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Figure 6

Comparison of the time histories of the normalized front side pressure of the cantilevered, elastic CFRP and NAB plates with corresponding rigid, free sliding plates subject to a shock corresponding to W = 10 kg, R = 10 m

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Figure 7

Comparison of the time histories of the normalized back side pressure of the cantilevered, elastic CFRP and NAB plates with corresponding rigid, free sliding plates subject to a shock corresponding to W = 10 kg, R = 10 m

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Figure 8

Time progression of the deflected shape, front and back side pressures along the midchord of the CFRP plate for a shock corresponding to W = 10 kg, R = 10 m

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Figure 9

Time progression of the deflected shape, front and back side pressures along the midchord of the NAB plate for a shock corresponding to W = 10 kg, R = 10 m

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Figure 10

Time progression of the normalized fluid pressure across the front and back faces of the CFRP plate subject to a shock corresponding to W = 10 kg, R = 10 m. White areas denote the presence of fluid cavitation.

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Figure 11

Time progression of the normalized fluid pressure across the front and back faces of the NAB plate subject to a shock corresponding to W = 10 kg, R = 10 m. White areas denote the presence of fluid cavitation.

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Figure 12

Comparison of the normalized time histories of the normalized front side pressures, back side pressures, and displacements for the CFRP plate subject to a range of shock loads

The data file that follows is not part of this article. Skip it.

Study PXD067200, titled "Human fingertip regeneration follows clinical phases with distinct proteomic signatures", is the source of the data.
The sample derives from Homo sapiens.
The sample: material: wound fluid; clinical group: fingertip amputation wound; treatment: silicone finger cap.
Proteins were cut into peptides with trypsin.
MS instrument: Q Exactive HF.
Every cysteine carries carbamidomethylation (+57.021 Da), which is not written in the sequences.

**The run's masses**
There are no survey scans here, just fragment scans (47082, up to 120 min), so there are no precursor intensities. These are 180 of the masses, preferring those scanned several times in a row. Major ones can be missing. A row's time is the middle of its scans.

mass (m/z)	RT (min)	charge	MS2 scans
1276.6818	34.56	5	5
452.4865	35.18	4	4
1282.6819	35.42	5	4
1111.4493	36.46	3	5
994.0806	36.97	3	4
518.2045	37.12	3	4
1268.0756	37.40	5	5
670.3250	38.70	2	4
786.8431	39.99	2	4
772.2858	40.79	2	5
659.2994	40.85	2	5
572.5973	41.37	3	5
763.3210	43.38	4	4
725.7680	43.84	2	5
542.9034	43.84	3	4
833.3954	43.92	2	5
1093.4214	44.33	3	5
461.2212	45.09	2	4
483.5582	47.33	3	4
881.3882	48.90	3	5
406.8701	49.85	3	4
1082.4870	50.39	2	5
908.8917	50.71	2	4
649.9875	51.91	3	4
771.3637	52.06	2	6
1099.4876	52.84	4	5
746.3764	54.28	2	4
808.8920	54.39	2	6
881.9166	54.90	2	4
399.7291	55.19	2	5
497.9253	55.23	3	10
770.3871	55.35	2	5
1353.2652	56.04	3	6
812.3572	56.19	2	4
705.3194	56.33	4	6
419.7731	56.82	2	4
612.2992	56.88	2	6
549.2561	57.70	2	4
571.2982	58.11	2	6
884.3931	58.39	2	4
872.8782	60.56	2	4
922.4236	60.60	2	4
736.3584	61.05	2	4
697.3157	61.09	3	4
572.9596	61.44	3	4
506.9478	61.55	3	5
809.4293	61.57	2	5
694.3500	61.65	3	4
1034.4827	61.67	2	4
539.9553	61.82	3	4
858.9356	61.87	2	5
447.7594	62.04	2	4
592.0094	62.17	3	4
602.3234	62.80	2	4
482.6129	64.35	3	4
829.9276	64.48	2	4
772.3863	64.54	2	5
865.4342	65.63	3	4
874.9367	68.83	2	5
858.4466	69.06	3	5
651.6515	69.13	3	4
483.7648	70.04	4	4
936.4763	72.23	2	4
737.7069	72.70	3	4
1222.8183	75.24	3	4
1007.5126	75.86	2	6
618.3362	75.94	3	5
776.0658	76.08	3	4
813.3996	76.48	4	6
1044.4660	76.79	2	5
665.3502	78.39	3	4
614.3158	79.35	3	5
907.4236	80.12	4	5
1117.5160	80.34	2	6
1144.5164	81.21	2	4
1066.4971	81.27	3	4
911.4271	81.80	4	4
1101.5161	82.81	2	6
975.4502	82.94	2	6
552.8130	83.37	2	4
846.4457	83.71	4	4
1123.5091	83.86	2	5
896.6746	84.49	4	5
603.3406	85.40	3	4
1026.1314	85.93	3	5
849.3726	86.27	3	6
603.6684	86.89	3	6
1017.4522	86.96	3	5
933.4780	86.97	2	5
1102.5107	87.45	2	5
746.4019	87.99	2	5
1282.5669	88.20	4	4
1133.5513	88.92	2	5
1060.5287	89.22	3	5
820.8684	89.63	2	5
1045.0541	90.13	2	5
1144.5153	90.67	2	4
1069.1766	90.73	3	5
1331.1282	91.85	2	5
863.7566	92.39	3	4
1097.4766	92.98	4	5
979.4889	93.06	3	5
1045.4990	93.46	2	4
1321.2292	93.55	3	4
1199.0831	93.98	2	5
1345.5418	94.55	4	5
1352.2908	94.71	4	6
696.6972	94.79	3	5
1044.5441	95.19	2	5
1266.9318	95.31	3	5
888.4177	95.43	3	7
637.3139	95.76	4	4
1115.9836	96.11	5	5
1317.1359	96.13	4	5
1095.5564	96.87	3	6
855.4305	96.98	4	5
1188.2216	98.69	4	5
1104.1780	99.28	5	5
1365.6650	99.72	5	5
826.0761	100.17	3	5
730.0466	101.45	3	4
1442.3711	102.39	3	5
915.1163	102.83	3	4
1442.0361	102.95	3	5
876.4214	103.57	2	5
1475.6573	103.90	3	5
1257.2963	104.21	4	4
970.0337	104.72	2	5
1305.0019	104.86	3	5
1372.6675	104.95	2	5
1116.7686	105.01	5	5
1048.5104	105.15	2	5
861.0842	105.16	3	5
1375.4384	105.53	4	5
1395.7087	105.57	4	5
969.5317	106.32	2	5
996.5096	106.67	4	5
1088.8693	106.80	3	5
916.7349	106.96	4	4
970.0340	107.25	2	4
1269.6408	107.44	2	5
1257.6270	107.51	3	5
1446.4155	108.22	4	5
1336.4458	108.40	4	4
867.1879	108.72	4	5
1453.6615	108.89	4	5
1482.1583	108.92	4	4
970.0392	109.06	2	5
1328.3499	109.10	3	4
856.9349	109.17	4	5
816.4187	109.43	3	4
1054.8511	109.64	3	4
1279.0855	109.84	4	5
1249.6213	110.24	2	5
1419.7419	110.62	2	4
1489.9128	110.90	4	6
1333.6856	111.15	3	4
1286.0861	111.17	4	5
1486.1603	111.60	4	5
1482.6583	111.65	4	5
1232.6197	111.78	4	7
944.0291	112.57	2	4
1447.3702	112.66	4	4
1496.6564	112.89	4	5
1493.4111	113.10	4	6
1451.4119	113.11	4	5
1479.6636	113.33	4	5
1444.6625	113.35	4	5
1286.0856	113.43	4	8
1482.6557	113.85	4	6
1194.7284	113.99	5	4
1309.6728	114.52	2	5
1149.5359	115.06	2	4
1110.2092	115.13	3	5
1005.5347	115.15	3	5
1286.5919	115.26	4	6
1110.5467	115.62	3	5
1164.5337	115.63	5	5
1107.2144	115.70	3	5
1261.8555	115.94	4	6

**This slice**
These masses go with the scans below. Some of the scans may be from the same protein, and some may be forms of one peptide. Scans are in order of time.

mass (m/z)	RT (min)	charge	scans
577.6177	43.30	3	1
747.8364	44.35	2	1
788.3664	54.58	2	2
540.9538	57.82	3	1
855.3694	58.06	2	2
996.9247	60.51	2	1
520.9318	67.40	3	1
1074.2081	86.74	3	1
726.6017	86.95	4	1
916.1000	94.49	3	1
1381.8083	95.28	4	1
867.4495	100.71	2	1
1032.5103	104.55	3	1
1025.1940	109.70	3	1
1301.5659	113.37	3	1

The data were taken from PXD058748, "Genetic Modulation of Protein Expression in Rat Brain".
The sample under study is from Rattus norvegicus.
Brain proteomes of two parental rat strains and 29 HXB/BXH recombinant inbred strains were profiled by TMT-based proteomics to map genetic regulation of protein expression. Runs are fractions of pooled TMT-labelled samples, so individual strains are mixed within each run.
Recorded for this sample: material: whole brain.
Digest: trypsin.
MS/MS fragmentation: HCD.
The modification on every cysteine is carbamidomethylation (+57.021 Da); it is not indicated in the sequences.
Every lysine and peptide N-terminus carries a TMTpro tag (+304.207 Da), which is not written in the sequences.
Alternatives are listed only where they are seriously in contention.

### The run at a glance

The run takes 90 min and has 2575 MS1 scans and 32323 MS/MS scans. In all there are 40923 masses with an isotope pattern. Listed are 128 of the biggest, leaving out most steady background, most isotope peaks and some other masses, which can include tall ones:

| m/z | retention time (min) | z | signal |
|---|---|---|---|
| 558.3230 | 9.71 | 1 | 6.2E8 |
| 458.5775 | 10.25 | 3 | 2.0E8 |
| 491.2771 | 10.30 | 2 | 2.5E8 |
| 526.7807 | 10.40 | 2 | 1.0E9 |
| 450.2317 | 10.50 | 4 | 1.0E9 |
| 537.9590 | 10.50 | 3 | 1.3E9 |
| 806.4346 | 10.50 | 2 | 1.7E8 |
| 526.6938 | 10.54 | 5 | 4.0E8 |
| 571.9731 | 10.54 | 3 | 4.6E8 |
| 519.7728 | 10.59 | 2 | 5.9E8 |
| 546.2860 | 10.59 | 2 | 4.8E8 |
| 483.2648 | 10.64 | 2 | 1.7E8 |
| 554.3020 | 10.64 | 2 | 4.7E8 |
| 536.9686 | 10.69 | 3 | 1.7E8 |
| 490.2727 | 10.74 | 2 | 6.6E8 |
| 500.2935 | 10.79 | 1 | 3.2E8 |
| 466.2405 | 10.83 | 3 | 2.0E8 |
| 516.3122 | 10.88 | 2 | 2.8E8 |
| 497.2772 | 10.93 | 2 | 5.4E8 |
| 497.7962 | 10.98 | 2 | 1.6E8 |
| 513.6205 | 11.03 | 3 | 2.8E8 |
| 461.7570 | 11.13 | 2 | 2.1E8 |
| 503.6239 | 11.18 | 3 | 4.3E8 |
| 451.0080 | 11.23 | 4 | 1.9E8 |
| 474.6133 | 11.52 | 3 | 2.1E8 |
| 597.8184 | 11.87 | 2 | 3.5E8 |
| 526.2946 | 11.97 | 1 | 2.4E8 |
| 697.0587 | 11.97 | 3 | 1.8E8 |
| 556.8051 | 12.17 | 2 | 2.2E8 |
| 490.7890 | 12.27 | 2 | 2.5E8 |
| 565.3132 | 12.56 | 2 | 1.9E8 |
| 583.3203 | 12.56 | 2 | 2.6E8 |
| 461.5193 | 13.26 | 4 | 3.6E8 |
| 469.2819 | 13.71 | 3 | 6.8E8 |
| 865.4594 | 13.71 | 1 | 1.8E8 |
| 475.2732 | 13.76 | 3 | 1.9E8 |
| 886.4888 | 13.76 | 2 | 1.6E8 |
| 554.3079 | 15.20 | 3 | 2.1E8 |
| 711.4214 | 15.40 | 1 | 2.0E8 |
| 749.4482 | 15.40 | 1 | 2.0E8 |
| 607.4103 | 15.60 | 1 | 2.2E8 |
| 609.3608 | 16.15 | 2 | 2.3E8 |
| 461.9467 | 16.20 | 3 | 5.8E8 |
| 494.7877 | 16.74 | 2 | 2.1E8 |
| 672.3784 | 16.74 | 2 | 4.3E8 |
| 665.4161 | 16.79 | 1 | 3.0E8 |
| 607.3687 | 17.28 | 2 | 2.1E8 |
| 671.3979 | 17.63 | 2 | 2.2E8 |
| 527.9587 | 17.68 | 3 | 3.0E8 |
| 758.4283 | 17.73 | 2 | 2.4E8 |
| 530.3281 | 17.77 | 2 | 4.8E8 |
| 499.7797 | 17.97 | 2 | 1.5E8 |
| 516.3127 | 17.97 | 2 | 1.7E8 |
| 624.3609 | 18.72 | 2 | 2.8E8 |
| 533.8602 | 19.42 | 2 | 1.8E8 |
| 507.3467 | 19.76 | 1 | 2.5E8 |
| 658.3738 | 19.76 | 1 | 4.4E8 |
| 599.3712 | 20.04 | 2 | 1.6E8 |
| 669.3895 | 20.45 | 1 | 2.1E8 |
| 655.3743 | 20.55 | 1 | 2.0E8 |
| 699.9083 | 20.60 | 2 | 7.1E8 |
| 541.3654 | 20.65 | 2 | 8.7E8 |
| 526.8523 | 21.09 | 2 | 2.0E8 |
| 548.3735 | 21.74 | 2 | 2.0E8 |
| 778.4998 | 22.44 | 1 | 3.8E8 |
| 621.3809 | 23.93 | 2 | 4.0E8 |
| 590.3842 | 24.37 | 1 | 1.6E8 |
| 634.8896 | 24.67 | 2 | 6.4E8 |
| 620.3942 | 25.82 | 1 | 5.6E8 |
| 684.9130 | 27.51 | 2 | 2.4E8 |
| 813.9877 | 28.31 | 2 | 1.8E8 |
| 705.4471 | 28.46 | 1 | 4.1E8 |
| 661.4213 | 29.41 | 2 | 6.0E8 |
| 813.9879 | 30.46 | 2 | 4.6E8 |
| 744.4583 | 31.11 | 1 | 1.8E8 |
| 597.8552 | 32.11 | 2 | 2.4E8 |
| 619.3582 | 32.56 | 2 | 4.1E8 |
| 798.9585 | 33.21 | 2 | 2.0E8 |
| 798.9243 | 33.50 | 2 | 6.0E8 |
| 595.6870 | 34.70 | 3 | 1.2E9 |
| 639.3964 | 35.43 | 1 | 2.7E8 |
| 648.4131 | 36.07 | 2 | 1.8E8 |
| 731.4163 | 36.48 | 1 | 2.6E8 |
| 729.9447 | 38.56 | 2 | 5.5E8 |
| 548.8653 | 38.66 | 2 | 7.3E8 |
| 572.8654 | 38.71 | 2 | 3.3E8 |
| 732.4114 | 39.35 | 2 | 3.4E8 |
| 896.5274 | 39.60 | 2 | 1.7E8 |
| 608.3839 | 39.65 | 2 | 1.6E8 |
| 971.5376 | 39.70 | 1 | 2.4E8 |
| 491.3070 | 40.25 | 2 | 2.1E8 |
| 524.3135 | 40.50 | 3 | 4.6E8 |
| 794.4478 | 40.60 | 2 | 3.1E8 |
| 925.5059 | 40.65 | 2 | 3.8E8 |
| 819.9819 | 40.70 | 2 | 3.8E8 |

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Figure 13

Comparison of the normalized time histories of the normalized front side pressures, back side pressures, and displacements for the NAB plate subject to a range of shock loads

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Figure 14

Contour of the matrix tension failure indicator (FMT ) for the ten layers of the CFRP plate subject to a shock corresponding to W = 10 kg, R = 2 m at time = 0.50 ms. The plate is fixed on the right and free on the left. The shock propagates from the top.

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Figure 15

Contour of the equivalent plastic strain through the ten element layers of the NAB plate subject to a shock corresponding to W = 10 kg, R=2 m at time tto  = 0.50 ms. The plate is fixed on the right and free on the left. The shock propagates from the top.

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Figure 16

Comparison of the time progression of through-thickness material degradation at the root face of the CFRP plate (matrix tensile failure initiation) and NAB plate (equivalent plastic strain) subject to a shock corresponding to W = 10 kg, R = 2 m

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Figure 17

Comparison of the susceptibility to initial root failure of the NAB plate and CFRP plate subject to a range of shock loadings